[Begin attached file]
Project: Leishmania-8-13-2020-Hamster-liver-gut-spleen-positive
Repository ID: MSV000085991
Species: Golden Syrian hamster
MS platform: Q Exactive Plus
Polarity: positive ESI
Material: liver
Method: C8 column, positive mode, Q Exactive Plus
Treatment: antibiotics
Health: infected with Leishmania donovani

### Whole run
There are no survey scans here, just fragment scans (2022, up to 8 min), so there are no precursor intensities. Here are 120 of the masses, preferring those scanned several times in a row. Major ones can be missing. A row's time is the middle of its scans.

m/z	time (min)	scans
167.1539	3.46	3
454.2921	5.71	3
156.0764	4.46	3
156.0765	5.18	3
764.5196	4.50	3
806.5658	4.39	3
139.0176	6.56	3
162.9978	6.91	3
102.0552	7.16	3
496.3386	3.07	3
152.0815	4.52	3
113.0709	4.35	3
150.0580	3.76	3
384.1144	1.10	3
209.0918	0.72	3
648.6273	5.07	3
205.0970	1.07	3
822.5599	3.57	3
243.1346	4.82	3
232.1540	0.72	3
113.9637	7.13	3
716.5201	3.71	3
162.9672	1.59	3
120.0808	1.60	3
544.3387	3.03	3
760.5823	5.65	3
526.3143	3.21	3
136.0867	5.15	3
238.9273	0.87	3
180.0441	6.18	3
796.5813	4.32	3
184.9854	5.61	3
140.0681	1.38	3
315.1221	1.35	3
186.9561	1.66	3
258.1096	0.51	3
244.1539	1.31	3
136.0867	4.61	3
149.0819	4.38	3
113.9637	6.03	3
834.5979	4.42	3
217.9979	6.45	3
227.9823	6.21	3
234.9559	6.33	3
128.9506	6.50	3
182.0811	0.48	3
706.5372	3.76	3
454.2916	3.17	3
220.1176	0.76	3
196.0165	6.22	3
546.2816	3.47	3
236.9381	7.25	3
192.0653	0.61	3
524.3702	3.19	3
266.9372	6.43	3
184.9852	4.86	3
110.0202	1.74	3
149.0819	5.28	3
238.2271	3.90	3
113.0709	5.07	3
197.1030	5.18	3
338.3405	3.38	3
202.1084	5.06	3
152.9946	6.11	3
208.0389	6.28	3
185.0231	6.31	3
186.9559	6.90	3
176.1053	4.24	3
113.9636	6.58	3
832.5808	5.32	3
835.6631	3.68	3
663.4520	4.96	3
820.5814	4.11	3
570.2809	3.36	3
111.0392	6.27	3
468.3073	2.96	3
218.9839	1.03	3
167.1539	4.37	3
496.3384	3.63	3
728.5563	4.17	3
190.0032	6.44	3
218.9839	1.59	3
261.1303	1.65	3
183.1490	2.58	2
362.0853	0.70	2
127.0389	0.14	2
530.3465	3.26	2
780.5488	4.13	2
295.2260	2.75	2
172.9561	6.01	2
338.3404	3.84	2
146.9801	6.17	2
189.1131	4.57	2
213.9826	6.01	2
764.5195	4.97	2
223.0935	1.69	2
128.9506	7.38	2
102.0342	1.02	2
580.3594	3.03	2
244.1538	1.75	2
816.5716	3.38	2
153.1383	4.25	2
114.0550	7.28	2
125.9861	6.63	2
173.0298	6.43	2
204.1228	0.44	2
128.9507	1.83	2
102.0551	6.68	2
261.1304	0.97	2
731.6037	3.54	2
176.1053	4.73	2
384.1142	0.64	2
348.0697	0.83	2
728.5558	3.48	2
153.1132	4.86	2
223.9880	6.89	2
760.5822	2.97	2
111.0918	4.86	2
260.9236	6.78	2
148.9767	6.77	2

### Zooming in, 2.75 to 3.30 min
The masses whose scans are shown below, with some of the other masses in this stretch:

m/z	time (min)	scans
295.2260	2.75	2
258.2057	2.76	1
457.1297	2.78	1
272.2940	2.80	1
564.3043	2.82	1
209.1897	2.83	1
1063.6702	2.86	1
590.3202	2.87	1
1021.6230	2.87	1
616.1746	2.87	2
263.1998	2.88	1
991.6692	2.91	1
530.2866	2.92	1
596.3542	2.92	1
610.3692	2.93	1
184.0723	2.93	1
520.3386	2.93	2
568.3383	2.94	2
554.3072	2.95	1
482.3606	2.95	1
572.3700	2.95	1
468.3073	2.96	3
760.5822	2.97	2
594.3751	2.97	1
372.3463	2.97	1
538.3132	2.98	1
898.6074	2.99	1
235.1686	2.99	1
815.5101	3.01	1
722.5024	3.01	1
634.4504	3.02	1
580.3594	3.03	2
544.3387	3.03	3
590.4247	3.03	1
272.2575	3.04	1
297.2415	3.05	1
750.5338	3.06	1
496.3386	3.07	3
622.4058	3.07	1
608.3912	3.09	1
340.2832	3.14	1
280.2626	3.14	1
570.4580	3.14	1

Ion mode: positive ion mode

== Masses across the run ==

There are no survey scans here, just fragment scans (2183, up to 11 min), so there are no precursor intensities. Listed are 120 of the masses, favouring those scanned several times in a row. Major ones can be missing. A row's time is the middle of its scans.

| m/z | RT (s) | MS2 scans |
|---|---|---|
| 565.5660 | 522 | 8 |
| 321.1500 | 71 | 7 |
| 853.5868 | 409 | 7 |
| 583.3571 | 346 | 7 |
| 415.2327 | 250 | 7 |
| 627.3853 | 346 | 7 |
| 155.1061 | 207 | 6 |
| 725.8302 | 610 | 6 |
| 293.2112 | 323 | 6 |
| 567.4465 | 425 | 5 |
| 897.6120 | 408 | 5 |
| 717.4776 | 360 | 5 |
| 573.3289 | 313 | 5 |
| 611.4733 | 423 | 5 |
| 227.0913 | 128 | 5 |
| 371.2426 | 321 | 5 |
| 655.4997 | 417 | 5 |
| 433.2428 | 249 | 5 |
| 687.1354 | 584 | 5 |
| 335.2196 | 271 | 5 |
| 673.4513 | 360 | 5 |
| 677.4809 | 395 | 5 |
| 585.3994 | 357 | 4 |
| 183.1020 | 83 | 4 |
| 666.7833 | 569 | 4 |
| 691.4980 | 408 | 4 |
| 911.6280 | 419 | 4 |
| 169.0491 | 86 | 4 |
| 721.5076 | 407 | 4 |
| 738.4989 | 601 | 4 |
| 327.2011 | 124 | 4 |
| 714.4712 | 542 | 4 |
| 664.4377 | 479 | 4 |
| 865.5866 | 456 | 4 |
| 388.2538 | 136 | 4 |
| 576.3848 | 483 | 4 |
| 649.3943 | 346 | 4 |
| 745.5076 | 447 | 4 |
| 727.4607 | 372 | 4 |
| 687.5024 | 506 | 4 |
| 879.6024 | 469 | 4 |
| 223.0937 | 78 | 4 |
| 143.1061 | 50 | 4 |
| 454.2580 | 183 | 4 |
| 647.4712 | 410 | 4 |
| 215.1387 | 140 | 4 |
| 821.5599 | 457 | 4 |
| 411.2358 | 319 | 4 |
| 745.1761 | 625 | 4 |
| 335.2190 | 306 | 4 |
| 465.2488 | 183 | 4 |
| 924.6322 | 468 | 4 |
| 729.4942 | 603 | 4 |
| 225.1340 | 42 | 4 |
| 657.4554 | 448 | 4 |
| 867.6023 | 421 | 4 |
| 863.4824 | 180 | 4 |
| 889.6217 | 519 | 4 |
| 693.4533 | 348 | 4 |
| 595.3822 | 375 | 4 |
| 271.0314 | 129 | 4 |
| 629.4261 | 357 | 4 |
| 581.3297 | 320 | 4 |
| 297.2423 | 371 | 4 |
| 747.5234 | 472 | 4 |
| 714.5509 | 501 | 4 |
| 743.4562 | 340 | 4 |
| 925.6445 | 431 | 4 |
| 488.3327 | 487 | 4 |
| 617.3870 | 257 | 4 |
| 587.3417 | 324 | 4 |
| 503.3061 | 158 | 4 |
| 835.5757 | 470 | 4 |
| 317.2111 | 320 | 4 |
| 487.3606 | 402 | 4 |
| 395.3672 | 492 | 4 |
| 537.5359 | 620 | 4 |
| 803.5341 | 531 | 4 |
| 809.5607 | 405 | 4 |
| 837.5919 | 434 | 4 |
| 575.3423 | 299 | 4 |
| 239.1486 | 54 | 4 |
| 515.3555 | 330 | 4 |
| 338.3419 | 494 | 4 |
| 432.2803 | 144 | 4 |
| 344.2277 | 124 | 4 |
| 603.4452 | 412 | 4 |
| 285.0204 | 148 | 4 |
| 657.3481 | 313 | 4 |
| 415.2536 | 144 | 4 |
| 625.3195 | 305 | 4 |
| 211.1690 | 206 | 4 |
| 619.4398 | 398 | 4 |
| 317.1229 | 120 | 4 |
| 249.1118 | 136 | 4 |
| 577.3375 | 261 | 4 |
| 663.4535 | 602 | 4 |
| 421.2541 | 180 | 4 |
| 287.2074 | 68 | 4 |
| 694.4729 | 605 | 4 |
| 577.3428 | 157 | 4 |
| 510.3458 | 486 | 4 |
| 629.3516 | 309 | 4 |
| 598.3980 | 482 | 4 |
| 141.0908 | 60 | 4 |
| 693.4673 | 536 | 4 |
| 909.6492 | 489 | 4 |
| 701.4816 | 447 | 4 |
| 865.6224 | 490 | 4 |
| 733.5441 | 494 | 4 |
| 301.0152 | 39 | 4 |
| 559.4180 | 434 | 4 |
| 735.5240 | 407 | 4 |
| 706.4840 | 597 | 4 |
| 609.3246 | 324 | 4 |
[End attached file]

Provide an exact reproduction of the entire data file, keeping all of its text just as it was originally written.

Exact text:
Project: Leishmania-8-13-2020-Hamster-liver-gut-spleen-positive
Repository ID: MSV000085991
Species: Golden Syrian hamster
MS platform: Q Exactive Plus
Polarity: positive ESI
Material: liver
Method: C8 column, positive mode, Q Exactive Plus
Treatment: antibiotics
Health: infected with Leishmania donovani

### Whole run
There are no survey scans here, just fragment scans (2022, up to 8 min), so there are no precursor intensities. Here are 120 of the masses, preferring those scanned several times in a row. Major ones can be missing. A row's time is the middle of its scans.

m/z	time (min)	scans
167.1539	3.46	3
454.2921	5.71	3
156.0764	4.46	3
156.0765	5.18	3
764.5196	4.50	3
806.5658	4.39	3
139.0176	6.56	3
162.9978	6.91	3
102.0552	7.16	3
496.3386	3.07	3
152.0815	4.52	3
113.0709	4.35	3
150.0580	3.76	3
384.1144	1.10	3
209.0918	0.72	3
648.6273	5.07	3
205.0970	1.07	3
822.5599	3.57	3
243.1346	4.82	3
232.1540	0.72	3
113.9637	7.13	3
716.5201	3.71	3
162.9672	1.59	3
120.0808	1.60	3
544.3387	3.03	3
760.5823	5.65	3
526.3143	3.21	3
136.0867	5.15	3
238.9273	0.87	3
180.0441	6.18	3
796.5813	4.32	3
184.9854	5.61	3
140.0681	1.38	3
315.1221	1.35	3
186.9561	1.66	3
258.1096	0.51	3
244.1539	1.31	3
136.0867	4.61	3
149.0819	4.38	3
113.9637	6.03	3
834.5979	4.42	3
217.9979	6.45	3
227.9823	6.21	3
234.9559	6.33	3
128.9506	6.50	3
182.0811	0.48	3
706.5372	3.76	3
454.2916	3.17	3
220.1176	0.76	3
196.0165	6.22	3
546.2816	3.47	3
236.9381	7.25	3
192.0653	0.61	3
524.3702	3.19	3
266.9372	6.43	3
184.9852	4.86	3
110.0202	1.74	3
149.0819	5.28	3
238.2271	3.90	3
113.0709	5.07	3
197.1030	5.18	3
338.3405	3.38	3
202.1084	5.06	3
152.9946	6.11	3
208.0389	6.28	3
185.0231	6.31	3
186.9559	6.90	3
176.1053	4.24	3
113.9636	6.58	3
832.5808	5.32	3
835.6631	3.68	3
663.4520	4.96	3
820.5814	4.11	3
570.2809	3.36	3
111.0392	6.27	3
468.3073	2.96	3
218.9839	1.03	3
167.1539	4.37	3
496.3384	3.63	3
728.5563	4.17	3
190.0032	6.44	3
218.9839	1.59	3
261.1303	1.65	3
183.1490	2.58	2
362.0853	0.70	2
127.0389	0.14	2
530.3465	3.26	2
780.5488	4.13	2
295.2260	2.75	2
172.9561	6.01	2
338.3404	3.84	2
146.9801	6.17	2
189.1131	4.57	2
213.9826	6.01	2
764.5195	4.97	2
223.0935	1.69	2
128.9506	7.38	2
102.0342	1.02	2
580.3594	3.03	2
244.1538	1.75	2
816.5716	3.38	2
153.1383	4.25	2
114.0550	7.28	2
125.9861	6.63	2
173.0298	6.43	2
204.1228	0.44	2
128.9507	1.83	2
102.0551	6.68	2
261.1304	0.97	2
731.6037	3.54	2
176.1053	4.73	2
384.1142	0.64	2
348.0697	0.83	2
728.5558	3.48	2
153.1132	4.86	2
223.9880	6.89	2
760.5822	2.97	2
111.0918	4.86	2
260.9236	6.78	2
148.9767	6.77	2

### Zooming in, 2.75 to 3.30 min
The masses whose scans are shown below, with some of the other masses in this stretch:

m/z	time (min)	scans
295.2260	2.75	2
258.2057	2.76	1
457.1297	2.78	1
272.2940	2.80	1
564.3043	2.82	1
209.1897	2.83	1
1063.6702	2.86	1
590.3202	2.87	1
1021.6230	2.87	1
616.1746	2.87	2
263.1998	2.88	1
991.6692	2.91	1
530.2866	2.92	1
596.3542	2.92	1
610.3692	2.93	1
184.0723	2.93	1
520.3386	2.93	2
568.3383	2.94	2
554.3072	2.95	1
482.3606	2.95	1
572.3700	2.95	1
468.3073	2.96	3
760.5822	2.97	2
594.3751	2.97	1
372.3463	2.97	1
538.3132	2.98	1
898.6074	2.99	1
235.1686	2.99	1
815.5101	3.01	1
722.5024	3.01	1
634.4504	3.02	1
580.3594	3.03	2
544.3387	3.03	3
590.4247	3.03	1
272.2575	3.04	1
297.2415	3.05	1
750.5338	3.06	1
496.3386	3.07	3
622.4058	3.07	1
608.3912	3.09	1
340.2832	3.14	1
280.2626	3.14	1
570.4580	3.14	1

Ion mode: positive ion mode

== Masses across the run ==

There are no survey scans here, just fragment scans (2183, up to 11 min), so there are no precursor intensities. Listed are 120 of the masses, favouring those scanned several times in a row. Major ones can be missing. A row's time is the middle of its scans.

| m/z | RT (s) | MS2 scans |
|---|---|---|
| 565.5660 | 522 | 8 |
| 321.1500 | 71 | 7 |
| 853.5868 | 409 | 7 |
| 583.3571 | 346 | 7 |
| 415.2327 | 250 | 7 |
| 627.3853 | 346 | 7 |
| 155.1061 | 207 | 6 |
| 725.8302 | 610 | 6 |
| 293.2112 | 323 | 6 |
| 567.4465 | 425 | 5 |
| 897.6120 | 408 | 5 |
| 717.4776 | 360 | 5 |
| 573.3289 | 313 | 5 |
| 611.4733 | 423 | 5 |
| 227.0913 | 128 | 5 |
| 371.2426 | 321 | 5 |
| 655.4997 | 417 | 5 |
| 433.2428 | 249 | 5 |
| 687.1354 | 584 | 5 |
| 335.2196 | 271 | 5 |
| 673.4513 | 360 | 5 |
| 677.4809 | 395 | 5 |
| 585.3994 | 357 | 4 |
| 183.1020 | 83 | 4 |
| 666.7833 | 569 | 4 |
| 691.4980 | 408 | 4 |
| 911.6280 | 419 | 4 |
| 169.0491 | 86 | 4 |
| 721.5076 | 407 | 4 |
| 738.4989 | 601 | 4 |
| 327.2011 | 124 | 4 |
| 714.4712 | 542 | 4 |
| 664.4377 | 479 | 4 |
| 865.5866 | 456 | 4 |
| 388.2538 | 136 | 4 |
| 576.3848 | 483 | 4 |
| 649.3943 | 346 | 4 |
| 745.5076 | 447 | 4 |
| 727.4607 | 372 | 4 |
| 687.5024 | 506 | 4 |
| 879.6024 | 469 | 4 |
| 223.0937 | 78 | 4 |
| 143.1061 | 50 | 4 |
| 454.2580 | 183 | 4 |
| 647.4712 | 410 | 4 |
| 215.1387 | 140 | 4 |
| 821.5599 | 457 | 4 |
| 411.2358 | 319 | 4 |
| 745.1761 | 625 | 4 |
| 335.2190 | 306 | 4 |
| 465.2488 | 183 | 4 |
| 924.6322 | 468 | 4 |
| 729.4942 | 603 | 4 |
| 225.1340 | 42 | 4 |
| 657.4554 | 448 | 4 |
| 867.6023 | 421 | 4 |
| 863.4824 | 180 | 4 |
| 889.6217 | 519 | 4 |
| 693.4533 | 348 | 4 |
| 595.3822 | 375 | 4 |
| 271.0314 | 129 | 4 |
| 629.4261 | 357 | 4 |
| 581.3297 | 320 | 4 |
| 297.2423 | 371 | 4 |
| 747.5234 | 472 | 4 |
| 714.5509 | 501 | 4 |
| 743.4562 | 340 | 4 |
| 925.6445 | 431 | 4 |
| 488.3327 | 487 | 4 |
| 617.3870 | 257 | 4 |
| 587.3417 | 324 | 4 |
| 503.3061 | 158 | 4 |
| 835.5757 | 470 | 4 |
| 317.2111 | 320 | 4 |
| 487.3606 | 402 | 4 |
| 395.3672 | 492 | 4 |
| 537.5359 | 620 | 4 |
| 803.5341 | 531 | 4 |
| 809.5607 | 405 | 4 |
| 837.5919 | 434 | 4 |
| 575.3423 | 299 | 4 |
| 239.1486 | 54 | 4 |
| 515.3555 | 330 | 4 |
| 338.3419 | 494 | 4 |
| 432.2803 | 144 | 4 |
| 344.2277 | 124 | 4 |
| 603.4452 | 412 | 4 |
| 285.0204 | 148 | 4 |
| 657.3481 | 313 | 4 |
| 415.2536 | 144 | 4 |
| 625.3195 | 305 | 4 |
| 211.1690 | 206 | 4 |
| 619.4398 | 398 | 4 |
| 317.1229 | 120 | 4 |
| 249.1118 | 136 | 4 |
| 577.3375 | 261 | 4 |
| 663.4535 | 602 | 4 |
| 421.2541 | 180 | 4 |
| 287.2074 | 68 | 4 |
| 694.4729 | 605 | 4 |
| 577.3428 | 157 | 4 |
| 510.3458 | 486 | 4 |
| 629.3516 | 309 | 4 |
| 598.3980 | 482 | 4 |
| 141.0908 | 60 | 4 |
| 693.4673 | 536 | 4 |
| 909.6492 | 489 | 4 |
| 701.4816 | 447 | 4 |
| 865.6224 | 490 | 4 |
| 733.5441 | 494 | 4 |
| 301.0152 | 39 | 4 |
| 559.4180 | 434 | 4 |
| 735.5240 | 407 | 4 |
| 706.4840 | 597 | 4 |
| 609.3246 | 324 | 4 |